In order make a good project schedule we’ll need to be clear on what is the objective the project aims to meet; that is, what is the scope of the project. Then we have to understand who are in charge of executing the project work and the environment in which the project is to be executed.
Knowing the scope and the team, we will assign responsibles for each work package. These team members must provide detailed tasks, dependencies and durations. With all these elements we can begin construction of the Project Schedule.
As noted by (Butchnik, 2009) the WBS is the best way to control project scope. The WBS helps to understand the details of the project work, which further facilitates the preparation of the schedule. It is used to describe the scope of a project in terms of its deliverables, divided into pieces that are small enough to plan and work easily. These pieces are called work packages.
The 100% concept
At the top level of the WBS is the expected final product of the project.
The next level is a list of all deliverables contained in Project Charter. To conform is suggested to consider only nouns, not verbs (such as “database” and not “Process data”). At this level the major deliverables that will exist after the project is completed should be included. These major deliverables should describe the 100% of the final product.
On the third level we will break down each one of the major deliverables, and their components should describe 100% of deliverable second level.
Each level of the WBS should, by itself, express 100% of what the project should deliver.
The team must understands what this 100% represents in each level. We must also understand that any feature that is not part of the Level 1 of the WBS, is not part of the project.
Ensure that each element of the WBS represents 100% of the project also helps identify and prevent problems, including business rules: When a business rule can not be expressed as part of a WBS element is likely to be due to a problem of understanding.
The sum of the work packages at the lowest level of the WBS should be 100% of the scope of the project.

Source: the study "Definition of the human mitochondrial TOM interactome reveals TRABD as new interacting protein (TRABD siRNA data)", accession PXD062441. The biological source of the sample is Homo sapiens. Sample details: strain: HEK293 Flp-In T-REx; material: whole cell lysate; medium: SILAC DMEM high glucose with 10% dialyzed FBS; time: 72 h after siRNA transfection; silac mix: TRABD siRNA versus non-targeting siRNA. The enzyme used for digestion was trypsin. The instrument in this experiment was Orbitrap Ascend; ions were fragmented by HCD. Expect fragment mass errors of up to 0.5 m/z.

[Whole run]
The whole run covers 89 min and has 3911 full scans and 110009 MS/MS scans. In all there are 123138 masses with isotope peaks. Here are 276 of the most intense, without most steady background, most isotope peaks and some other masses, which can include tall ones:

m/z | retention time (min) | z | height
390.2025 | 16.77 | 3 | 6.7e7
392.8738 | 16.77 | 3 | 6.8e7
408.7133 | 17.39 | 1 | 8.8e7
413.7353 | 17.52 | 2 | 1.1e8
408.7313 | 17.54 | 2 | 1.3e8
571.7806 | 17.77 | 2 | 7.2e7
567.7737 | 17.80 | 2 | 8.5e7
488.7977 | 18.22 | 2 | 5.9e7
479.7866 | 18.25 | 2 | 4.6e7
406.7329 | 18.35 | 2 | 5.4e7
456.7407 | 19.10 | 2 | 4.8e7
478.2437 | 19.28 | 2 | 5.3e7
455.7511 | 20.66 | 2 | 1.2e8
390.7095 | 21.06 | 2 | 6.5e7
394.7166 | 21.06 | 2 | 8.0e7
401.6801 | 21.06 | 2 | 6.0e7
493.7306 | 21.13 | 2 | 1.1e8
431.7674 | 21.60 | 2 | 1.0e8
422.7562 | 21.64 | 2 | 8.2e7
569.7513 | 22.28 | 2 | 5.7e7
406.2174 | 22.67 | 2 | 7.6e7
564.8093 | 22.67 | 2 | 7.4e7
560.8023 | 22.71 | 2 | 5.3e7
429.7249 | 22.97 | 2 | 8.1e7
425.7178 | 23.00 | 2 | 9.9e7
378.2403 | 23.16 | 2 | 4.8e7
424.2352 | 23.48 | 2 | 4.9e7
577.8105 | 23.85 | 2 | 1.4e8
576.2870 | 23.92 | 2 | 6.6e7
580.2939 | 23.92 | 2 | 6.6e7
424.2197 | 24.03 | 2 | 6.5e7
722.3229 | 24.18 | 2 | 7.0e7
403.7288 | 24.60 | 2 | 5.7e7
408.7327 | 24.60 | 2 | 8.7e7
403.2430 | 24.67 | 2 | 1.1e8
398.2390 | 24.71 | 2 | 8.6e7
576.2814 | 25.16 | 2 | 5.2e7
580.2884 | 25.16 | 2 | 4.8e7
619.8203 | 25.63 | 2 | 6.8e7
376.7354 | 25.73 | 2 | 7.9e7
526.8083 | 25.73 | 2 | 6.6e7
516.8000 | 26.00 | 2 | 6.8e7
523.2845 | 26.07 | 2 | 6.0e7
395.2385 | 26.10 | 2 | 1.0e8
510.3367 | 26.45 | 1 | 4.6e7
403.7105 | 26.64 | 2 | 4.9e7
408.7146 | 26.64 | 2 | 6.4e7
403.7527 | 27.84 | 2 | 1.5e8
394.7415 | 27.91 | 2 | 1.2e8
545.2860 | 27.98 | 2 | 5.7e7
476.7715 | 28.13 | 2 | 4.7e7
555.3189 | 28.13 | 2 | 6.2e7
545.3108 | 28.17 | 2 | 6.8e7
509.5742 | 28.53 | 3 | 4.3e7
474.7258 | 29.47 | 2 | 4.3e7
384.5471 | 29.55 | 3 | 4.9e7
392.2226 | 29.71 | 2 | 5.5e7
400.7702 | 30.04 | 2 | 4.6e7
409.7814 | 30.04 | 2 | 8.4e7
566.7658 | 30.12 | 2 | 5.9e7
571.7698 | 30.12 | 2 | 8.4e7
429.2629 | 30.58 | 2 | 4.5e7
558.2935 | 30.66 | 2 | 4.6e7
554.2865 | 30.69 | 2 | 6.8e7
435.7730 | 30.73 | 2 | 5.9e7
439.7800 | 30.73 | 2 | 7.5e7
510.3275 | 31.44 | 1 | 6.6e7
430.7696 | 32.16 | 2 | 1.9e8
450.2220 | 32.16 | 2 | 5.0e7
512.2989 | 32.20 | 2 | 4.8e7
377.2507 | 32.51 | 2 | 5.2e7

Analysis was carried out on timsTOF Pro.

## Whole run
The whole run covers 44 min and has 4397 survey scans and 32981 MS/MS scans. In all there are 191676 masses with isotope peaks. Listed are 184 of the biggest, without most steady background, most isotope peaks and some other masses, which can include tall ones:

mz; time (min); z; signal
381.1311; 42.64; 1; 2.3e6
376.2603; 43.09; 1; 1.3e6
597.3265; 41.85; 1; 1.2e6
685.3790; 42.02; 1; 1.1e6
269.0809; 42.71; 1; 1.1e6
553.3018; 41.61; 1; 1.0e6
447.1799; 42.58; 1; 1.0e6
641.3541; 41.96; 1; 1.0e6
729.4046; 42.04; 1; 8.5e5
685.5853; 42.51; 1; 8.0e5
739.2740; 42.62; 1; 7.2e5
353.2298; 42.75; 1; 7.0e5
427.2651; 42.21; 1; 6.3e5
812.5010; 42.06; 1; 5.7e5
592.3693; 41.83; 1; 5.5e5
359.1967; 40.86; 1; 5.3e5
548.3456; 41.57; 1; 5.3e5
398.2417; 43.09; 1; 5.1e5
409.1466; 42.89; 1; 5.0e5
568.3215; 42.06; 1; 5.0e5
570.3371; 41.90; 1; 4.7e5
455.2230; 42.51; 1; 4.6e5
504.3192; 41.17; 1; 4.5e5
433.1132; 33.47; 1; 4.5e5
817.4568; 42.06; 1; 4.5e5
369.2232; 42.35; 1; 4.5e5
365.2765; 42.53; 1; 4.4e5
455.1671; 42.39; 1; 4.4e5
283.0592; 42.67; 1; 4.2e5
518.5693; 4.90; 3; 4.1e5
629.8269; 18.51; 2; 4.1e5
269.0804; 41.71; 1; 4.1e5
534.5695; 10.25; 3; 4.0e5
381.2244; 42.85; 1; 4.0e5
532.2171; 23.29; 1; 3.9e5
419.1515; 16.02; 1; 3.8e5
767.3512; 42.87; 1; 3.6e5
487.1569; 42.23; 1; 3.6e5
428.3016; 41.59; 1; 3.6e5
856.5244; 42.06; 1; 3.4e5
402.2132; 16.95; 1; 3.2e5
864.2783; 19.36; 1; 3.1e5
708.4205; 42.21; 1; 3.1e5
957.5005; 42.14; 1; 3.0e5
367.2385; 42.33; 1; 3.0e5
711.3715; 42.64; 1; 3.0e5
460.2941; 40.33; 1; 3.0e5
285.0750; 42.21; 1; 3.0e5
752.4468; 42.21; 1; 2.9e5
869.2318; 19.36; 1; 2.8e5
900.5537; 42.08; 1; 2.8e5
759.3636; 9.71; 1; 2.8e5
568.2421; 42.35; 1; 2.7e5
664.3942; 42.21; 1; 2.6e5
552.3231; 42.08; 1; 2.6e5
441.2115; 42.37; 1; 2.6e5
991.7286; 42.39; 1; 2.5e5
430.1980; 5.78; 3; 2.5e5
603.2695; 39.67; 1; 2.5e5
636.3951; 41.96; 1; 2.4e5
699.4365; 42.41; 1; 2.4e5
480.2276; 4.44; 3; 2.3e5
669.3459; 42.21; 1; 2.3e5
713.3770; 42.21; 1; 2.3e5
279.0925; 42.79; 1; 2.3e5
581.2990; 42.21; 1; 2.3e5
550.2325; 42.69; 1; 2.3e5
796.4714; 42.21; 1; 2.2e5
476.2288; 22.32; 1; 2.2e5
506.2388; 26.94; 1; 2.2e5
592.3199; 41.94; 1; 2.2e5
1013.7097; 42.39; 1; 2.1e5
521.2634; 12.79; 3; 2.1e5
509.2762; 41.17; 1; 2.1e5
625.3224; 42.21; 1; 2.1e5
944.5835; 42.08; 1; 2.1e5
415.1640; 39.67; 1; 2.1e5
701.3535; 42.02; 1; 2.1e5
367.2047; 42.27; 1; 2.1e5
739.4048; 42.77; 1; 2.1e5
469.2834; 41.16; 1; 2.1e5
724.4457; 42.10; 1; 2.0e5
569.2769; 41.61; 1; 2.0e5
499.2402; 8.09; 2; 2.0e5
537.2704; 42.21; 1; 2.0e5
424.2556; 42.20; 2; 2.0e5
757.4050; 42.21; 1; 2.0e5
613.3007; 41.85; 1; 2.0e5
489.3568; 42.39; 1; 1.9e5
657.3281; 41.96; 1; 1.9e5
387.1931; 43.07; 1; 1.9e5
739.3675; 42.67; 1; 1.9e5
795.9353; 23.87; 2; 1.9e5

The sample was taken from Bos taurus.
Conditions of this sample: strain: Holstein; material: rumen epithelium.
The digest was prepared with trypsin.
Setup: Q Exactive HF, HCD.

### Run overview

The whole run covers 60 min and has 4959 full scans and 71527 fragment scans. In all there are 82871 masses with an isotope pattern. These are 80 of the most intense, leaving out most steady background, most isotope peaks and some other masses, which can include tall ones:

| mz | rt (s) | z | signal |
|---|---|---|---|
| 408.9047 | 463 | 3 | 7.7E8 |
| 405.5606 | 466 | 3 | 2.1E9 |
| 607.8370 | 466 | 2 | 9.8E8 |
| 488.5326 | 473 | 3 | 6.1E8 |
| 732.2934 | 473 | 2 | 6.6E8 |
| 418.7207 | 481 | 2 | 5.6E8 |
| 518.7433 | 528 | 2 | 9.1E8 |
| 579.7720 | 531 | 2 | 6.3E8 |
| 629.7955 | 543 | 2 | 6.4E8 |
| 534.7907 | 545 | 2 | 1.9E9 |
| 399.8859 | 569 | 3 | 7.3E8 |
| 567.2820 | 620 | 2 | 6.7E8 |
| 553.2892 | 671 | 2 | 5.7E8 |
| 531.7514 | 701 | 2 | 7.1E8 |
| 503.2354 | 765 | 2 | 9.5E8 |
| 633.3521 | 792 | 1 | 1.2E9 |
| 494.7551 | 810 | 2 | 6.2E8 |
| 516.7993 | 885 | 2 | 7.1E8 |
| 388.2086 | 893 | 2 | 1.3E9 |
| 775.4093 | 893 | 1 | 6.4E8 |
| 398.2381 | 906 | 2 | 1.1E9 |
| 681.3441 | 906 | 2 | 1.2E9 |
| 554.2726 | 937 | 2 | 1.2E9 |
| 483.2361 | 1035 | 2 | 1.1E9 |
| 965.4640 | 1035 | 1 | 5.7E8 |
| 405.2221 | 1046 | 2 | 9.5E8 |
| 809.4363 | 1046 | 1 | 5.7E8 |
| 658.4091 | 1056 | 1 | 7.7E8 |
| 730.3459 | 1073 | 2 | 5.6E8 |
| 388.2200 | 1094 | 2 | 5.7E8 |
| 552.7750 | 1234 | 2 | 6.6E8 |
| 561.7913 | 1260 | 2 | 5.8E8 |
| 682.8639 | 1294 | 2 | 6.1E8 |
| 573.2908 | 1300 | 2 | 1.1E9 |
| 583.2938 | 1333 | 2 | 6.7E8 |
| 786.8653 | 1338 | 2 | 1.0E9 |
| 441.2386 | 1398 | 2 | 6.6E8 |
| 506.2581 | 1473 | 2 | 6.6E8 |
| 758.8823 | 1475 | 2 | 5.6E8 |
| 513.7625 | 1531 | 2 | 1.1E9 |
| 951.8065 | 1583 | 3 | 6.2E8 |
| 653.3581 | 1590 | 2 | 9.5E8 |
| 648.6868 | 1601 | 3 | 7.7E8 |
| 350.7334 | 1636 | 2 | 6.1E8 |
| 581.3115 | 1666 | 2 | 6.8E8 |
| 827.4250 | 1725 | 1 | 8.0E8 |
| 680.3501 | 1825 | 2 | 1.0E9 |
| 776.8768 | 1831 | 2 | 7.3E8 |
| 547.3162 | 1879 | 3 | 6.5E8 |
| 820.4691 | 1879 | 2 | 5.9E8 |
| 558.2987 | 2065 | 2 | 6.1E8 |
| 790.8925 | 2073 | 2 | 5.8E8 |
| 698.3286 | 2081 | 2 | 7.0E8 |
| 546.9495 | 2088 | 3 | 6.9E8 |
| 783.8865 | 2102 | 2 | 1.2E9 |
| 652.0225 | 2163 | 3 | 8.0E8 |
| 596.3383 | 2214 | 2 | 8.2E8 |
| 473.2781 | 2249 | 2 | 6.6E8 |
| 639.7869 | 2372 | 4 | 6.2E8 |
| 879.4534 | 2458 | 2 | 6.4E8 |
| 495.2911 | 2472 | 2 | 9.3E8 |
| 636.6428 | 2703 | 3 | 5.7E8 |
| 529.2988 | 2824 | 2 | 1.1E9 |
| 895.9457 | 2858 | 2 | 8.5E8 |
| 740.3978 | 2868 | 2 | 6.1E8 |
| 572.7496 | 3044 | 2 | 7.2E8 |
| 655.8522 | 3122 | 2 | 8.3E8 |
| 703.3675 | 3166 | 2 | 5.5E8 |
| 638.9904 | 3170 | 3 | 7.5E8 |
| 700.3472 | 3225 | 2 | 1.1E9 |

The Organizational Breakdown Structure, represents the breakdown of the organization, from the highest work unit (company, department) to the lowest (person). We need to know this structure to establish what people should support the development of the Project schedule. Usually the same people who will work on the project will help to build the schedule, because they know what tasks are required to develop a specific work package, as well as the duration and relationships between them.
The Responsibility Assignment Matrix uses the WBS on an axis and the OBS on the other to identify the connecting points between the two structures. These intersections indicate who (within the organization) is responsible for developing each deliverable.
Each work package has a unique responsibility. This is the best person to assess the activities required to produce the work package and duration of these activities. If not, you should at least approve the estimate.
The logical dependencies between tasks are defined using a diagram of network activity (activity network diagram) that allows identification of the critical path.
The rule of 80 hours
It is suggested to establish a policy on the maximum time a task can last. The recommendation is a task not last more than 80 hours, and the implication is that if we have a task with more than 80 hours, it should be divided into as many tasks as necessary, while respecting the maximum established.
The detail work package
Finally, we know in detail each work package. For each work package we can answer the questions: who will do it?, what are the dependencies with other work packages?, what additional resources are needed?, when will it be done?, what are the detailed sub-tasks to be executed?
We have to determine activities to be performed for each work package in order to complete it. At this time the sequence and dependences of activities is established, and we have to ensure that each action is aimed at generating a deliverable.
When we have clear idea of all project tasks, we can group them in phases if necessary.
Each line of the schedule must relate to a number in the WBS in a many to one relationship. That is, a WBS component corresponds with many lines (tasks) in our schedule. And for each WBS component must be at least a milestone in the schedule.
With all the above items we can create our project Gantt chart:
a) Create a summary task in the project
b) Enter all milestones
c) Enter all human resources
d) Enter the necessary tasks to prepare each milestone
e) For each task, define responsible
f) For each task, set logical dependencies with other tasks
g) For each task, define constraints
h) Group deliverables in the stages have been defined
Once our initial version of the Gantt chart is created, we will save the baseline.
Regardless of the tool you will use to create a Gantt chart, consider an initial configuration of the tool. The topics proposed are:
a. Set the Project Start Date
b. Define the standard calendar for the project
c. Assign Project Defaults
i. From where they initiate new tasks (from the beginning or end of the project)
ii. Unit task duration (months, weeks, days, hours)
iii. Currency unit
iv. Default task type (fixed units, fixed work, fixed duration, effort-driven.
d. Choose the columns to show; the ones suggested are:
i. Task Name
ii. % Completed
v. Start date
vi. End date
2. Enter the project resources (RBS)
3. Define the necessary personal calendars
Buchtik, L. (2010). Secrets to Mastering the WBS in Real-World Projects: The Most Practical Approach to Work Breakdown Structures (Wbs)!. Sylva: Project Management Institute.